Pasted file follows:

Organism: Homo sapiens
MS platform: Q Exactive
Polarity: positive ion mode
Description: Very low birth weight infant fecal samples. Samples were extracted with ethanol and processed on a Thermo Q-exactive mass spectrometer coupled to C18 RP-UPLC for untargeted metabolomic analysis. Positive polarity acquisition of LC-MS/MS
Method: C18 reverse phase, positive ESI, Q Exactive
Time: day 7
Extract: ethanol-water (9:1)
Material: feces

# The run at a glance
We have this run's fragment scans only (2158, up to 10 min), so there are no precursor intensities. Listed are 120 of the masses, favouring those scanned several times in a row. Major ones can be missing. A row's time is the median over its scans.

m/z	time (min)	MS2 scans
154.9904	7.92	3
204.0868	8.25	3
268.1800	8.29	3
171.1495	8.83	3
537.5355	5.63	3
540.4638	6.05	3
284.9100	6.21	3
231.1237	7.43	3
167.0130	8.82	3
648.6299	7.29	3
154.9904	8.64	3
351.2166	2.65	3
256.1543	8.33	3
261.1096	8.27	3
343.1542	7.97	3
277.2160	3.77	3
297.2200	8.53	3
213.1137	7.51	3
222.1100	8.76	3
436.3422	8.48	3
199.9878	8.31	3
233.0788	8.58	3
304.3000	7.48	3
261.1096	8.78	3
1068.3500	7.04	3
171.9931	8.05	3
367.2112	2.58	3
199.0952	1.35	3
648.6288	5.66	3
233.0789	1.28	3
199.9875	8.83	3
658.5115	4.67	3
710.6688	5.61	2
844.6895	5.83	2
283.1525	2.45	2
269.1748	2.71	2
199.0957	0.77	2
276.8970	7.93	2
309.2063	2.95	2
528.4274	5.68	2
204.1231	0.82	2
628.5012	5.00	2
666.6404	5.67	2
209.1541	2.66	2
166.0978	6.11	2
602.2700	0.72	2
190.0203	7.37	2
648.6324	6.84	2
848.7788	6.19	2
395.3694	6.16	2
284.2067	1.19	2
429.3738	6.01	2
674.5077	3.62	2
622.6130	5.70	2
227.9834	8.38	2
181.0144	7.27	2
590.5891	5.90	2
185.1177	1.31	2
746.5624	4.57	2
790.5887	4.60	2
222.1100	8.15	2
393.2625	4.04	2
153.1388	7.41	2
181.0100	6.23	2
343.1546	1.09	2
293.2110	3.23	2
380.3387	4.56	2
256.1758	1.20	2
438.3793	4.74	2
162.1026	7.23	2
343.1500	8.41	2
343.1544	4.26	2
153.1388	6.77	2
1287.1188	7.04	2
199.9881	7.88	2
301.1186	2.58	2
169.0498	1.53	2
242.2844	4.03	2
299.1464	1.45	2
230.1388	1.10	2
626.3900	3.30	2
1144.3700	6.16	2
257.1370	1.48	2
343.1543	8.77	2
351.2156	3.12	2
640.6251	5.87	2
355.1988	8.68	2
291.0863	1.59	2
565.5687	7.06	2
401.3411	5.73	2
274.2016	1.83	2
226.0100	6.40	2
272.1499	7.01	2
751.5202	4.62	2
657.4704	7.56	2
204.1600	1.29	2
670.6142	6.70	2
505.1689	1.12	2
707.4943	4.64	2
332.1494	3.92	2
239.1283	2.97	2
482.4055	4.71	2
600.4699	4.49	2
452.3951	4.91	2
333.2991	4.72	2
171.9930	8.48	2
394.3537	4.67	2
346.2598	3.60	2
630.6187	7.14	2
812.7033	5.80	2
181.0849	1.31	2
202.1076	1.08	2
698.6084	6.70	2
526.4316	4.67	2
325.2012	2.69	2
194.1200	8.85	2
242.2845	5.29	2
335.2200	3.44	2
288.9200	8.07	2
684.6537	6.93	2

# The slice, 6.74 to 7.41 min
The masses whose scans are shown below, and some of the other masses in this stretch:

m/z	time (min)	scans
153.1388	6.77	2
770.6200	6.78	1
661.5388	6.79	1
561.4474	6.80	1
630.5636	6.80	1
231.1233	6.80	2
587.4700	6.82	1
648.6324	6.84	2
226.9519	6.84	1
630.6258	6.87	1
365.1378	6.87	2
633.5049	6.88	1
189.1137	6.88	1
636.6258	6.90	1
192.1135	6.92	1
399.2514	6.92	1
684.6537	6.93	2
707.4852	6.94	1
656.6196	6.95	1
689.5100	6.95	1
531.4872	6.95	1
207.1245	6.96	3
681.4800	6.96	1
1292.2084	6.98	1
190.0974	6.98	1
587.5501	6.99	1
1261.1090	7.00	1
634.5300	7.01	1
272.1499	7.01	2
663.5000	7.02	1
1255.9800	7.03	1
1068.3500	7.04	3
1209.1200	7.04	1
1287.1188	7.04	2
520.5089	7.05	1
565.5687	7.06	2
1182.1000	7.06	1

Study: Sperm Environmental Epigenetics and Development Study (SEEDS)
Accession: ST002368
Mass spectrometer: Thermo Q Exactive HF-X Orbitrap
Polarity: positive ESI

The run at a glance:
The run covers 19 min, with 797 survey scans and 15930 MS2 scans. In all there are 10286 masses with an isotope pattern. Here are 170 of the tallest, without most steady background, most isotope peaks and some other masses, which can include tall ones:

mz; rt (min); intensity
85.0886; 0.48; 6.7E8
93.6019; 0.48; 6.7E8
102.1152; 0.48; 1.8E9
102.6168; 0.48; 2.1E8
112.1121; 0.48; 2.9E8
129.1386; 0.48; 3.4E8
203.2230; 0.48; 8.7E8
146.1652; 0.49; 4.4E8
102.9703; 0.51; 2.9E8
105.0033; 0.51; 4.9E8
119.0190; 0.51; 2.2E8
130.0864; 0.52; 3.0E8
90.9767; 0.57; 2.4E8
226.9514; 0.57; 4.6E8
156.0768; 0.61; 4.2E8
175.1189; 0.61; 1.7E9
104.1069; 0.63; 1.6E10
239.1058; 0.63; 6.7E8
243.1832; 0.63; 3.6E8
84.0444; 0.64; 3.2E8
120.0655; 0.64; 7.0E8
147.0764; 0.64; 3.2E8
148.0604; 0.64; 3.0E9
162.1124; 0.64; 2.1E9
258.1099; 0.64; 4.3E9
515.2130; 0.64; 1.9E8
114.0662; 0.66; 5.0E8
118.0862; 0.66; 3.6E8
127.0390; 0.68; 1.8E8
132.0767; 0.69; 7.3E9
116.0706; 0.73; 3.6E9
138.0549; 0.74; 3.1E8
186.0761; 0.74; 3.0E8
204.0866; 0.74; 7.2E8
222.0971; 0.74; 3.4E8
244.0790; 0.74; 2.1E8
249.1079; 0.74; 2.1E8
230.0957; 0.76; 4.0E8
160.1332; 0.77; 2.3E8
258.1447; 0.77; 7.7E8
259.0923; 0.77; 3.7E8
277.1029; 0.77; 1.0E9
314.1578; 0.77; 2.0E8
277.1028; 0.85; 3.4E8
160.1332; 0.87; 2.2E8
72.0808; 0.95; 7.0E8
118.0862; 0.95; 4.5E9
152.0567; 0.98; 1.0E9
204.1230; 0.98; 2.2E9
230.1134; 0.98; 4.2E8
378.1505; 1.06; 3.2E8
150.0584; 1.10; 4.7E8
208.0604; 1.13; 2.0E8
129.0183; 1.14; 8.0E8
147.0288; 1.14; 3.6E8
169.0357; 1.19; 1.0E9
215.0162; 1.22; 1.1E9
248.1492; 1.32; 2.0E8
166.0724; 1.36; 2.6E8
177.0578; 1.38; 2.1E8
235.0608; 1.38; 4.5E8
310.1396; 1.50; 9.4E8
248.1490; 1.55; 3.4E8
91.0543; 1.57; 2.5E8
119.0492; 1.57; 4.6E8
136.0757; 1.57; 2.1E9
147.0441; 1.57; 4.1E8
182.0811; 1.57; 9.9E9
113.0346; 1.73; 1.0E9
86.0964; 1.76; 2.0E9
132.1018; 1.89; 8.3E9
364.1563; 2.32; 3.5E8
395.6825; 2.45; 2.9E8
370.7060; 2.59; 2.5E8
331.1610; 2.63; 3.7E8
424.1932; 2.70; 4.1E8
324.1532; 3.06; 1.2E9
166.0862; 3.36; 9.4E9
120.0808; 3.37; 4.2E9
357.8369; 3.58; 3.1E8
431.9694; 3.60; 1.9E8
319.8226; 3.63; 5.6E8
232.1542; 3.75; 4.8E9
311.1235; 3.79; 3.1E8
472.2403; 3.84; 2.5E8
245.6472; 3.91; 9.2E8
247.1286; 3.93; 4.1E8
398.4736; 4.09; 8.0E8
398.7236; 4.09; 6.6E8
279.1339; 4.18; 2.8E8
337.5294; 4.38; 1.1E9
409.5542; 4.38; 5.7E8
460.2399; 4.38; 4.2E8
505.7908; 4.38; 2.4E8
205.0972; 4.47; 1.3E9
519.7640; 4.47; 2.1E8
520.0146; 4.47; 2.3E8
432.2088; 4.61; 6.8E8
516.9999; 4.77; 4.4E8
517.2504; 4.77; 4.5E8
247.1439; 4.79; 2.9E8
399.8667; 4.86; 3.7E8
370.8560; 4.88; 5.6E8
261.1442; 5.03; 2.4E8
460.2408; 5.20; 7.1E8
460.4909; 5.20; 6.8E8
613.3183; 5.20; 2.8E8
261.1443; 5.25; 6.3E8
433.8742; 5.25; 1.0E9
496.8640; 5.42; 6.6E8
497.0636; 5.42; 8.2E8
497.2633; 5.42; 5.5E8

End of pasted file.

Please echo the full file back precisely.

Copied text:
Organism: Homo sapiens
MS platform: Q Exactive
Polarity: positive ion mode
Description: Very low birth weight infant fecal samples. Samples were extracted with ethanol and processed on a Thermo Q-exactive mass spectrometer coupled to C18 RP-UPLC for untargeted metabolomic analysis. Positive polarity acquisition of LC-MS/MS
Method: C18 reverse phase, positive ESI, Q Exactive
Time: day 7
Extract: ethanol-water (9:1)
Material: feces

# The run at a glance
We have this run's fragment scans only (2158, up to 10 min), so there are no precursor intensities. Listed are 120 of the masses, favouring those scanned several times in a row. Major ones can be missing. A row's time is the median over its scans.

m/z	time (min)	MS2 scans
154.9904	7.92	3
204.0868	8.25	3
268.1800	8.29	3
171.1495	8.83	3
537.5355	5.63	3
540.4638	6.05	3
284.9100	6.21	3
231.1237	7.43	3
167.0130	8.82	3
648.6299	7.29	3
154.9904	8.64	3
351.2166	2.65	3
256.1543	8.33	3
261.1096	8.27	3
343.1542	7.97	3
277.2160	3.77	3
297.2200	8.53	3
213.1137	7.51	3
222.1100	8.76	3
436.3422	8.48	3
199.9878	8.31	3
233.0788	8.58	3
304.3000	7.48	3
261.1096	8.78	3
1068.3500	7.04	3
171.9931	8.05	3
367.2112	2.58	3
199.0952	1.35	3
648.6288	5.66	3
233.0789	1.28	3
199.9875	8.83	3
658.5115	4.67	3
710.6688	5.61	2
844.6895	5.83	2
283.1525	2.45	2
269.1748	2.71	2
199.0957	0.77	2
276.8970	7.93	2
309.2063	2.95	2
528.4274	5.68	2
204.1231	0.82	2
628.5012	5.00	2
666.6404	5.67	2
209.1541	2.66	2
166.0978	6.11	2
602.2700	0.72	2
190.0203	7.37	2
648.6324	6.84	2
848.7788	6.19	2
395.3694	6.16	2
284.2067	1.19	2
429.3738	6.01	2
674.5077	3.62	2
622.6130	5.70	2
227.9834	8.38	2
181.0144	7.27	2
590.5891	5.90	2
185.1177	1.31	2
746.5624	4.57	2
790.5887	4.60	2
222.1100	8.15	2
393.2625	4.04	2
153.1388	7.41	2
181.0100	6.23	2
343.1546	1.09	2
293.2110	3.23	2
380.3387	4.56	2
256.1758	1.20	2
438.3793	4.74	2
162.1026	7.23	2
343.1500	8.41	2
343.1544	4.26	2
153.1388	6.77	2
1287.1188	7.04	2
199.9881	7.88	2
301.1186	2.58	2
169.0498	1.53	2
242.2844	4.03	2
299.1464	1.45	2
230.1388	1.10	2
626.3900	3.30	2
1144.3700	6.16	2
257.1370	1.48	2
343.1543	8.77	2
351.2156	3.12	2
640.6251	5.87	2
355.1988	8.68	2
291.0863	1.59	2
565.5687	7.06	2
401.3411	5.73	2
274.2016	1.83	2
226.0100	6.40	2
272.1499	7.01	2
751.5202	4.62	2
657.4704	7.56	2
204.1600	1.29	2
670.6142	6.70	2
505.1689	1.12	2
707.4943	4.64	2
332.1494	3.92	2
239.1283	2.97	2
482.4055	4.71	2
600.4699	4.49	2
452.3951	4.91	2
333.2991	4.72	2
171.9930	8.48	2
394.3537	4.67	2
346.2598	3.60	2
630.6187	7.14	2
812.7033	5.80	2
181.0849	1.31	2
202.1076	1.08	2
698.6084	6.70	2
526.4316	4.67	2
325.2012	2.69	2
194.1200	8.85	2
242.2845	5.29	2
335.2200	3.44	2
288.9200	8.07	2
684.6537	6.93	2

# The slice, 6.74 to 7.41 min
The masses whose scans are shown below, and some of the other masses in this stretch:

m/z	time (min)	scans
153.1388	6.77	2
770.6200	6.78	1
661.5388	6.79	1
561.4474	6.80	1
630.5636	6.80	1
231.1233	6.80	2
587.4700	6.82	1
648.6324	6.84	2
226.9519	6.84	1
630.6258	6.87	1
365.1378	6.87	2
633.5049	6.88	1
189.1137	6.88	1
636.6258	6.90	1
192.1135	6.92	1
399.2514	6.92	1
684.6537	6.93	2
707.4852	6.94	1
656.6196	6.95	1
689.5100	6.95	1
531.4872	6.95	1
207.1245	6.96	3
681.4800	6.96	1
1292.2084	6.98	1
190.0974	6.98	1
587.5501	6.99	1
1261.1090	7.00	1
634.5300	7.01	1
272.1499	7.01	2
663.5000	7.02	1
1255.9800	7.03	1
1068.3500	7.04	3
1209.1200	7.04	1
1287.1188	7.04	2
520.5089	7.05	1
565.5687	7.06	2
1182.1000	7.06	1

Study: Sperm Environmental Epigenetics and Development Study (SEEDS)
Accession: ST002368
Mass spectrometer: Thermo Q Exactive HF-X Orbitrap
Polarity: positive ESI

The run at a glance:
The run covers 19 min, with 797 survey scans and 15930 MS2 scans. In all there are 10286 masses with an isotope pattern. Here are 170 of the tallest, without most steady background, most isotope peaks and some other masses, which can include tall ones:

mz; rt (min); intensity
85.0886; 0.48; 6.7E8
93.6019; 0.48; 6.7E8
102.1152; 0.48; 1.8E9
102.6168; 0.48; 2.1E8
112.1121; 0.48; 2.9E8
129.1386; 0.48; 3.4E8
203.2230; 0.48; 8.7E8
146.1652; 0.49; 4.4E8
102.9703; 0.51; 2.9E8
105.0033; 0.51; 4.9E8
119.0190; 0.51; 2.2E8
130.0864; 0.52; 3.0E8
90.9767; 0.57; 2.4E8
226.9514; 0.57; 4.6E8
156.0768; 0.61; 4.2E8
175.1189; 0.61; 1.7E9
104.1069; 0.63; 1.6E10
239.1058; 0.63; 6.7E8
243.1832; 0.63; 3.6E8
84.0444; 0.64; 3.2E8
120.0655; 0.64; 7.0E8
147.0764; 0.64; 3.2E8
148.0604; 0.64; 3.0E9
162.1124; 0.64; 2.1E9
258.1099; 0.64; 4.3E9
515.2130; 0.64; 1.9E8
114.0662; 0.66; 5.0E8
118.0862; 0.66; 3.6E8
127.0390; 0.68; 1.8E8
132.0767; 0.69; 7.3E9
116.0706; 0.73; 3.6E9
138.0549; 0.74; 3.1E8
186.0761; 0.74; 3.0E8
204.0866; 0.74; 7.2E8
222.0971; 0.74; 3.4E8
244.0790; 0.74; 2.1E8
249.1079; 0.74; 2.1E8
230.0957; 0.76; 4.0E8
160.1332; 0.77; 2.3E8
258.1447; 0.77; 7.7E8
259.0923; 0.77; 3.7E8
277.1029; 0.77; 1.0E9
314.1578; 0.77; 2.0E8
277.1028; 0.85; 3.4E8
160.1332; 0.87; 2.2E8
72.0808; 0.95; 7.0E8
118.0862; 0.95; 4.5E9
152.0567; 0.98; 1.0E9
204.1230; 0.98; 2.2E9
230.1134; 0.98; 4.2E8
378.1505; 1.06; 3.2E8
150.0584; 1.10; 4.7E8
208.0604; 1.13; 2.0E8
129.0183; 1.14; 8.0E8
147.0288; 1.14; 3.6E8
169.0357; 1.19; 1.0E9
215.0162; 1.22; 1.1E9
248.1492; 1.32; 2.0E8
166.0724; 1.36; 2.6E8
177.0578; 1.38; 2.1E8
235.0608; 1.38; 4.5E8
310.1396; 1.50; 9.4E8
248.1490; 1.55; 3.4E8
91.0543; 1.57; 2.5E8
119.0492; 1.57; 4.6E8
136.0757; 1.57; 2.1E9
147.0441; 1.57; 4.1E8
182.0811; 1.57; 9.9E9
113.0346; 1.73; 1.0E9
86.0964; 1.76; 2.0E9
132.1018; 1.89; 8.3E9
364.1563; 2.32; 3.5E8
395.6825; 2.45; 2.9E8
370.7060; 2.59; 2.5E8
331.1610; 2.63; 3.7E8
424.1932; 2.70; 4.1E8
324.1532; 3.06; 1.2E9
166.0862; 3.36; 9.4E9
120.0808; 3.37; 4.2E9
357.8369; 3.58; 3.1E8
431.9694; 3.60; 1.9E8
319.8226; 3.63; 5.6E8
232.1542; 3.75; 4.8E9
311.1235; 3.79; 3.1E8
472.2403; 3.84; 2.5E8
245.6472; 3.91; 9.2E8
247.1286; 3.93; 4.1E8
398.4736; 4.09; 8.0E8
398.7236; 4.09; 6.6E8
279.1339; 4.18; 2.8E8
337.5294; 4.38; 1.1E9
409.5542; 4.38; 5.7E8
460.2399; 4.38; 4.2E8
505.7908; 4.38; 2.4E8
205.0972; 4.47; 1.3E9
519.7640; 4.47; 2.1E8
520.0146; 4.47; 2.3E8
432.2088; 4.61; 6.8E8
516.9999; 4.77; 4.4E8
517.2504; 4.77; 4.5E8
247.1439; 4.79; 2.9E8
399.8667; 4.86; 3.7E8
370.8560; 4.88; 5.6E8
261.1442; 5.03; 2.4E8
460.2408; 5.20; 7.1E8
460.4909; 5.20; 6.8E8
613.3183; 5.20; 2.8E8
261.1443; 5.25; 6.3E8
433.8742; 5.25; 1.0E9
496.8640; 5.42; 6.6E8
497.0636; 5.42; 8.2E8
497.2633; 5.42; 5.5E8